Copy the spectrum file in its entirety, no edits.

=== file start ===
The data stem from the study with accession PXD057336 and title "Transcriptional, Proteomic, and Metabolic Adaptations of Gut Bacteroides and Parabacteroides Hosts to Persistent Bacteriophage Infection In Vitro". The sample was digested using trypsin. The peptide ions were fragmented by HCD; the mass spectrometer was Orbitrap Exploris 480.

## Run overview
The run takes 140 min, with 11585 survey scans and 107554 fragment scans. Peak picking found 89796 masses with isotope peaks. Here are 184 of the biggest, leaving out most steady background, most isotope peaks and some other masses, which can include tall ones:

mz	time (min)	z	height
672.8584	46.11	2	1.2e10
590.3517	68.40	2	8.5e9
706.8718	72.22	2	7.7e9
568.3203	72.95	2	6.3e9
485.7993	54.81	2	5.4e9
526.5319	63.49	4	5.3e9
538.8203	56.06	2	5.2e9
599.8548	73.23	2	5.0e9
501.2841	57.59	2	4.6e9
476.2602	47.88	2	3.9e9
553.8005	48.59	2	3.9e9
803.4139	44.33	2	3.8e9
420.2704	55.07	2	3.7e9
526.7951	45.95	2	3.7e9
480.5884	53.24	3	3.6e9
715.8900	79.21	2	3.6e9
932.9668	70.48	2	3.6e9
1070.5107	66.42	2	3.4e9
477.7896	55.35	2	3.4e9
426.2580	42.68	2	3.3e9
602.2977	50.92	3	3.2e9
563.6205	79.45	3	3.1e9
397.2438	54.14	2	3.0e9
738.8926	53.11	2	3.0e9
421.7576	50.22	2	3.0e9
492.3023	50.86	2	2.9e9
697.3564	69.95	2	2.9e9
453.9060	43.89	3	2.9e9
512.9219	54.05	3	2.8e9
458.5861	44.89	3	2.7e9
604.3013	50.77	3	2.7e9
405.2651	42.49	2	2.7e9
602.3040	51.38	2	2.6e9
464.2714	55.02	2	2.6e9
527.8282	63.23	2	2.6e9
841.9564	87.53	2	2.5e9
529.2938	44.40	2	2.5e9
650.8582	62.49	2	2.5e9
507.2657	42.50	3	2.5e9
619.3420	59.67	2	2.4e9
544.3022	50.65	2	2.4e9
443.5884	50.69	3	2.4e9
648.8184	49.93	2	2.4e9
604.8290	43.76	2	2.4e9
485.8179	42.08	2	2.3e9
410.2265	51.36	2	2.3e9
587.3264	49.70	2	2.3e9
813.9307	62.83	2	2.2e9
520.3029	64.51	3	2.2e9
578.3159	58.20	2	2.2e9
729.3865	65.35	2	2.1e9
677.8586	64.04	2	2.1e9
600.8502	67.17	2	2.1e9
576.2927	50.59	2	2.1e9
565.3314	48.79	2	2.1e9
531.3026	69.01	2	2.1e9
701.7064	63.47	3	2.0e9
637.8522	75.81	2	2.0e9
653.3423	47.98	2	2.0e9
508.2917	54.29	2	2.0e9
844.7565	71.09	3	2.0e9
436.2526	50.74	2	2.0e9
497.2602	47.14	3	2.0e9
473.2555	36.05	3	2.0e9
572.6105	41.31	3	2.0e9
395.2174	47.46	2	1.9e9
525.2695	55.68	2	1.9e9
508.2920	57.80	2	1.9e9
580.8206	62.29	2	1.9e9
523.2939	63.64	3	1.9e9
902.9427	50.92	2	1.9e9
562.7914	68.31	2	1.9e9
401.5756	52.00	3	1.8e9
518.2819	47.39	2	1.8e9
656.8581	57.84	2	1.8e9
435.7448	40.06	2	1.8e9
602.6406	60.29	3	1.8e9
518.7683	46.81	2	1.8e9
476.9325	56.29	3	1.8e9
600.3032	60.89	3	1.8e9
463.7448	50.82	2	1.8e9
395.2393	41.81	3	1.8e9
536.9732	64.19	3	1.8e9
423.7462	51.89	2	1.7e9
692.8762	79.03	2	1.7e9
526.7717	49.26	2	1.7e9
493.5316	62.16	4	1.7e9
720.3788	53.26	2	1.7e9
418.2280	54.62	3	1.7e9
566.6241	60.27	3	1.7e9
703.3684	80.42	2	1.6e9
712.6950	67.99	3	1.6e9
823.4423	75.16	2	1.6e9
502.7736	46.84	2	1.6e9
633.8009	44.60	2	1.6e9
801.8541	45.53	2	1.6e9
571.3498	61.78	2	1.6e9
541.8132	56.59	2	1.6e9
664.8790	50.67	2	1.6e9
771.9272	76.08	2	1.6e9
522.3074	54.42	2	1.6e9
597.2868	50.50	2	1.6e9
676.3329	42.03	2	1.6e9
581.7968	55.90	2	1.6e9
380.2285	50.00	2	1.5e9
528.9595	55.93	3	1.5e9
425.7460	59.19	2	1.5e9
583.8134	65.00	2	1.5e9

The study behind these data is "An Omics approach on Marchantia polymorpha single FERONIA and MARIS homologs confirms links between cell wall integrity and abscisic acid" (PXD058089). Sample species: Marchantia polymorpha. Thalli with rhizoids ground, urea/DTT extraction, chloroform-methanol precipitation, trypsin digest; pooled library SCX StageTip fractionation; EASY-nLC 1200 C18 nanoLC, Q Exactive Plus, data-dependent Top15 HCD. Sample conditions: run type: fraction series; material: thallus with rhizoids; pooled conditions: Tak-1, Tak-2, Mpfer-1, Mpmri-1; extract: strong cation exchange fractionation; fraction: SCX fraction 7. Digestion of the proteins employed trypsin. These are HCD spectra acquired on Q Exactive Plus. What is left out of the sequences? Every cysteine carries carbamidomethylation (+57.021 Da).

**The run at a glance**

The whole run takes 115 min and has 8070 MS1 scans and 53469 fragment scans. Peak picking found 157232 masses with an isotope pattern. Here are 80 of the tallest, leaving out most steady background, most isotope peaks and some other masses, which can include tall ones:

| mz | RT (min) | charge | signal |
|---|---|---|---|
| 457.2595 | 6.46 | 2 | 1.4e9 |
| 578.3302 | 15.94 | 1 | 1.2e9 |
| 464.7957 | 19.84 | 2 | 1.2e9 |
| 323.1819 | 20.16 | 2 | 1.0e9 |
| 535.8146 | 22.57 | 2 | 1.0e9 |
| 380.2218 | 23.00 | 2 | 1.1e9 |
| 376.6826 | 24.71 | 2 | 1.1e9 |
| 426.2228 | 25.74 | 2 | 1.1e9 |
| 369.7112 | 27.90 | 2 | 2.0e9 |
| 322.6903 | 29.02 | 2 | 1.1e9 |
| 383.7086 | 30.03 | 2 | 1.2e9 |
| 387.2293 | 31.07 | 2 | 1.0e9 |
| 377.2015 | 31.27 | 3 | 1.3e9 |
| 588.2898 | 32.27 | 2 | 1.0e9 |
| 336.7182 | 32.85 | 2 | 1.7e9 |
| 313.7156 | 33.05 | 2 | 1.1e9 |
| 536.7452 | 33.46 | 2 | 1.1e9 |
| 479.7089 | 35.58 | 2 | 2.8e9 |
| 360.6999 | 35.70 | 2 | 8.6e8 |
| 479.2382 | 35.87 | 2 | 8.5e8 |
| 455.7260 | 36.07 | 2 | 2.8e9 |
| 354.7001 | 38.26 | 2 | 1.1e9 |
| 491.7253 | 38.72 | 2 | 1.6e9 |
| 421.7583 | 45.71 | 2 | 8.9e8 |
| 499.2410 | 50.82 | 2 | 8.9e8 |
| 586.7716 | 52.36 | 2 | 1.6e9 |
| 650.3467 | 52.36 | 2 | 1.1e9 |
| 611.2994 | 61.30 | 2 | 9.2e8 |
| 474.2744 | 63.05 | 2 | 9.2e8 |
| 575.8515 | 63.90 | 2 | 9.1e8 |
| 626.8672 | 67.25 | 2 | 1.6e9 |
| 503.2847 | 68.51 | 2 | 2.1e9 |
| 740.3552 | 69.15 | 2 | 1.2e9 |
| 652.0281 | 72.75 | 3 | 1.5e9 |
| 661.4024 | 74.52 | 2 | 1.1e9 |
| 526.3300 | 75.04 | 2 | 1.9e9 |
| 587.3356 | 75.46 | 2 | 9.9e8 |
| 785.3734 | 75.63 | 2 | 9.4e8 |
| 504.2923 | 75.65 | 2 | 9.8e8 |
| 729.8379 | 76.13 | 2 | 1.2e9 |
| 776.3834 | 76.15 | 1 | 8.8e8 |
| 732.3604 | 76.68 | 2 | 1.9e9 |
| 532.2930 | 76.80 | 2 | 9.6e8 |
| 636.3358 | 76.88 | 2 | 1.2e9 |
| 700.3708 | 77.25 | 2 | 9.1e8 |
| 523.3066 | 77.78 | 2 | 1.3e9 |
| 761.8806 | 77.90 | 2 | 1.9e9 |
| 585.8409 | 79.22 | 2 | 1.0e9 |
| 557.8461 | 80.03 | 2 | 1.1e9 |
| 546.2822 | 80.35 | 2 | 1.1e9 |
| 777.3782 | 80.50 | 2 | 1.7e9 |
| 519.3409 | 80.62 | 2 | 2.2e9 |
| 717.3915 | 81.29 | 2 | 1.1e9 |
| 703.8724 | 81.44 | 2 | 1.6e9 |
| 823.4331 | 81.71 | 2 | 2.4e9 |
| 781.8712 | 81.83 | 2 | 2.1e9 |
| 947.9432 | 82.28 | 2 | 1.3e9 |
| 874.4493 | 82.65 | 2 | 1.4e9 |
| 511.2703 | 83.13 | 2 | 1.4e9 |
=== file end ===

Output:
The data stem from the study with accession PXD057336 and title "Transcriptional, Proteomic, and Metabolic Adaptations of Gut Bacteroides and Parabacteroides Hosts to Persistent Bacteriophage Infection In Vitro". The sample was digested using trypsin. The peptide ions were fragmented by HCD; the mass spectrometer was Orbitrap Exploris 480.

## Run overview
The run takes 140 min, with 11585 survey scans and 107554 fragment scans. Peak picking found 89796 masses with isotope peaks. Here are 184 of the biggest, leaving out most steady background, most isotope peaks and some other masses, which can include tall ones:

mz	time (min)	z	height
672.8584	46.11	2	1.2e10
590.3517	68.40	2	8.5e9
706.8718	72.22	2	7.7e9
568.3203	72.95	2	6.3e9
485.7993	54.81	2	5.4e9
526.5319	63.49	4	5.3e9
538.8203	56.06	2	5.2e9
599.8548	73.23	2	5.0e9
501.2841	57.59	2	4.6e9
476.2602	47.88	2	3.9e9
553.8005	48.59	2	3.9e9
803.4139	44.33	2	3.8e9
420.2704	55.07	2	3.7e9
526.7951	45.95	2	3.7e9
480.5884	53.24	3	3.6e9
715.8900	79.21	2	3.6e9
932.9668	70.48	2	3.6e9
1070.5107	66.42	2	3.4e9
477.7896	55.35	2	3.4e9
426.2580	42.68	2	3.3e9
602.2977	50.92	3	3.2e9
563.6205	79.45	3	3.1e9
397.2438	54.14	2	3.0e9
738.8926	53.11	2	3.0e9
421.7576	50.22	2	3.0e9
492.3023	50.86	2	2.9e9
697.3564	69.95	2	2.9e9
453.9060	43.89	3	2.9e9
512.9219	54.05	3	2.8e9
458.5861	44.89	3	2.7e9
604.3013	50.77	3	2.7e9
405.2651	42.49	2	2.7e9
602.3040	51.38	2	2.6e9
464.2714	55.02	2	2.6e9
527.8282	63.23	2	2.6e9
841.9564	87.53	2	2.5e9
529.2938	44.40	2	2.5e9
650.8582	62.49	2	2.5e9
507.2657	42.50	3	2.5e9
619.3420	59.67	2	2.4e9
544.3022	50.65	2	2.4e9
443.5884	50.69	3	2.4e9
648.8184	49.93	2	2.4e9
604.8290	43.76	2	2.4e9
485.8179	42.08	2	2.3e9
410.2265	51.36	2	2.3e9
587.3264	49.70	2	2.3e9
813.9307	62.83	2	2.2e9
520.3029	64.51	3	2.2e9
578.3159	58.20	2	2.2e9
729.3865	65.35	2	2.1e9
677.8586	64.04	2	2.1e9
600.8502	67.17	2	2.1e9
576.2927	50.59	2	2.1e9
565.3314	48.79	2	2.1e9
531.3026	69.01	2	2.1e9
701.7064	63.47	3	2.0e9
637.8522	75.81	2	2.0e9
653.3423	47.98	2	2.0e9
508.2917	54.29	2	2.0e9
844.7565	71.09	3	2.0e9
436.2526	50.74	2	2.0e9
497.2602	47.14	3	2.0e9
473.2555	36.05	3	2.0e9
572.6105	41.31	3	2.0e9
395.2174	47.46	2	1.9e9
525.2695	55.68	2	1.9e9
508.2920	57.80	2	1.9e9
580.8206	62.29	2	1.9e9
523.2939	63.64	3	1.9e9
902.9427	50.92	2	1.9e9
562.7914	68.31	2	1.9e9
401.5756	52.00	3	1.8e9
518.2819	47.39	2	1.8e9
656.8581	57.84	2	1.8e9
435.7448	40.06	2	1.8e9
602.6406	60.29	3	1.8e9
518.7683	46.81	2	1.8e9
476.9325	56.29	3	1.8e9
600.3032	60.89	3	1.8e9
463.7448	50.82	2	1.8e9
395.2393	41.81	3	1.8e9
536.9732	64.19	3	1.8e9
423.7462	51.89	2	1.7e9
692.8762	79.03	2	1.7e9
526.7717	49.26	2	1.7e9
493.5316	62.16	4	1.7e9
720.3788	53.26	2	1.7e9
418.2280	54.62	3	1.7e9
566.6241	60.27	3	1.7e9
703.3684	80.42	2	1.6e9
712.6950	67.99	3	1.6e9
823.4423	75.16	2	1.6e9
502.7736	46.84	2	1.6e9
633.8009	44.60	2	1.6e9
801.8541	45.53	2	1.6e9
571.3498	61.78	2	1.6e9
541.8132	56.59	2	1.6e9
664.8790	50.67	2	1.6e9
771.9272	76.08	2	1.6e9
522.3074	54.42	2	1.6e9
597.2868	50.50	2	1.6e9
676.3329	42.03	2	1.6e9
581.7968	55.90	2	1.6e9
380.2285	50.00	2	1.5e9
528.9595	55.93	3	1.5e9
425.7460	59.19	2	1.5e9
583.8134	65.00	2	1.5e9

The study behind these data is "An Omics approach on Marchantia polymorpha single FERONIA and MARIS homologs confirms links between cell wall integrity and abscisic acid" (PXD058089). Sample species: Marchantia polymorpha. Thalli with rhizoids ground, urea/DTT extraction, chloroform-methanol precipitation, trypsin digest; pooled library SCX StageTip fractionation; EASY-nLC 1200 C18 nanoLC, Q Exactive Plus, data-dependent Top15 HCD. Sample conditions: run type: fraction series; material: thallus with rhizoids; pooled conditions: Tak-1, Tak-2, Mpfer-1, Mpmri-1; extract: strong cation exchange fractionation; fraction: SCX fraction 7. Digestion of the proteins employed trypsin. These are HCD spectra acquired on Q Exactive Plus. What is left out of the sequences? Every cysteine carries carbamidomethylation (+57.021 Da).

**The run at a glance**

The whole run takes 115 min and has 8070 MS1 scans and 53469 fragment scans. Peak picking found 157232 masses with an isotope pattern. Here are 80 of the tallest, leaving out most steady background, most isotope peaks and some other masses, which can include tall ones:

| mz | RT (min) | charge | signal |
|---|---|---|---|
| 457.2595 | 6.46 | 2 | 1.4e9 |
| 578.3302 | 15.94 | 1 | 1.2e9 |
| 464.7957 | 19.84 | 2 | 1.2e9 |
| 323.1819 | 20.16 | 2 | 1.0e9 |
| 535.8146 | 22.57 | 2 | 1.0e9 |
| 380.2218 | 23.00 | 2 | 1.1e9 |
| 376.6826 | 24.71 | 2 | 1.1e9 |
| 426.2228 | 25.74 | 2 | 1.1e9 |
| 369.7112 | 27.90 | 2 | 2.0e9 |
| 322.6903 | 29.02 | 2 | 1.1e9 |
| 383.7086 | 30.03 | 2 | 1.2e9 |
| 387.2293 | 31.07 | 2 | 1.0e9 |
| 377.2015 | 31.27 | 3 | 1.3e9 |
| 588.2898 | 32.27 | 2 | 1.0e9 |
| 336.7182 | 32.85 | 2 | 1.7e9 |
| 313.7156 | 33.05 | 2 | 1.1e9 |
| 536.7452 | 33.46 | 2 | 1.1e9 |
| 479.7089 | 35.58 | 2 | 2.8e9 |
| 360.6999 | 35.70 | 2 | 8.6e8 |
| 479.2382 | 35.87 | 2 | 8.5e8 |
| 455.7260 | 36.07 | 2 | 2.8e9 |
| 354.7001 | 38.26 | 2 | 1.1e9 |
| 491.7253 | 38.72 | 2 | 1.6e9 |
| 421.7583 | 45.71 | 2 | 8.9e8 |
| 499.2410 | 50.82 | 2 | 8.9e8 |
| 586.7716 | 52.36 | 2 | 1.6e9 |
| 650.3467 | 52.36 | 2 | 1.1e9 |
| 611.2994 | 61.30 | 2 | 9.2e8 |
| 474.2744 | 63.05 | 2 | 9.2e8 |
| 575.8515 | 63.90 | 2 | 9.1e8 |
| 626.8672 | 67.25 | 2 | 1.6e9 |
| 503.2847 | 68.51 | 2 | 2.1e9 |
| 740.3552 | 69.15 | 2 | 1.2e9 |
| 652.0281 | 72.75 | 3 | 1.5e9 |
| 661.4024 | 74.52 | 2 | 1.1e9 |
| 526.3300 | 75.04 | 2 | 1.9e9 |
| 587.3356 | 75.46 | 2 | 9.9e8 |
| 785.3734 | 75.63 | 2 | 9.4e8 |
| 504.2923 | 75.65 | 2 | 9.8e8 |
| 729.8379 | 76.13 | 2 | 1.2e9 |
| 776.3834 | 76.15 | 1 | 8.8e8 |
| 732.3604 | 76.68 | 2 | 1.9e9 |
| 532.2930 | 76.80 | 2 | 9.6e8 |
| 636.3358 | 76.88 | 2 | 1.2e9 |
| 700.3708 | 77.25 | 2 | 9.1e8 |
| 523.3066 | 77.78 | 2 | 1.3e9 |
| 761.8806 | 77.90 | 2 | 1.9e9 |
| 585.8409 | 79.22 | 2 | 1.0e9 |
| 557.8461 | 80.03 | 2 | 1.1e9 |
| 546.2822 | 80.35 | 2 | 1.1e9 |
| 777.3782 | 80.50 | 2 | 1.7e9 |
| 519.3409 | 80.62 | 2 | 2.2e9 |
| 717.3915 | 81.29 | 2 | 1.1e9 |
| 703.8724 | 81.44 | 2 | 1.6e9 |
| 823.4331 | 81.71 | 2 | 2.4e9 |
| 781.8712 | 81.83 | 2 | 2.1e9 |
| 947.9432 | 82.28 | 2 | 1.3e9 |
| 874.4493 | 82.65 | 2 | 1.4e9 |
| 511.2703 | 83.13 | 2 | 1.4e9 |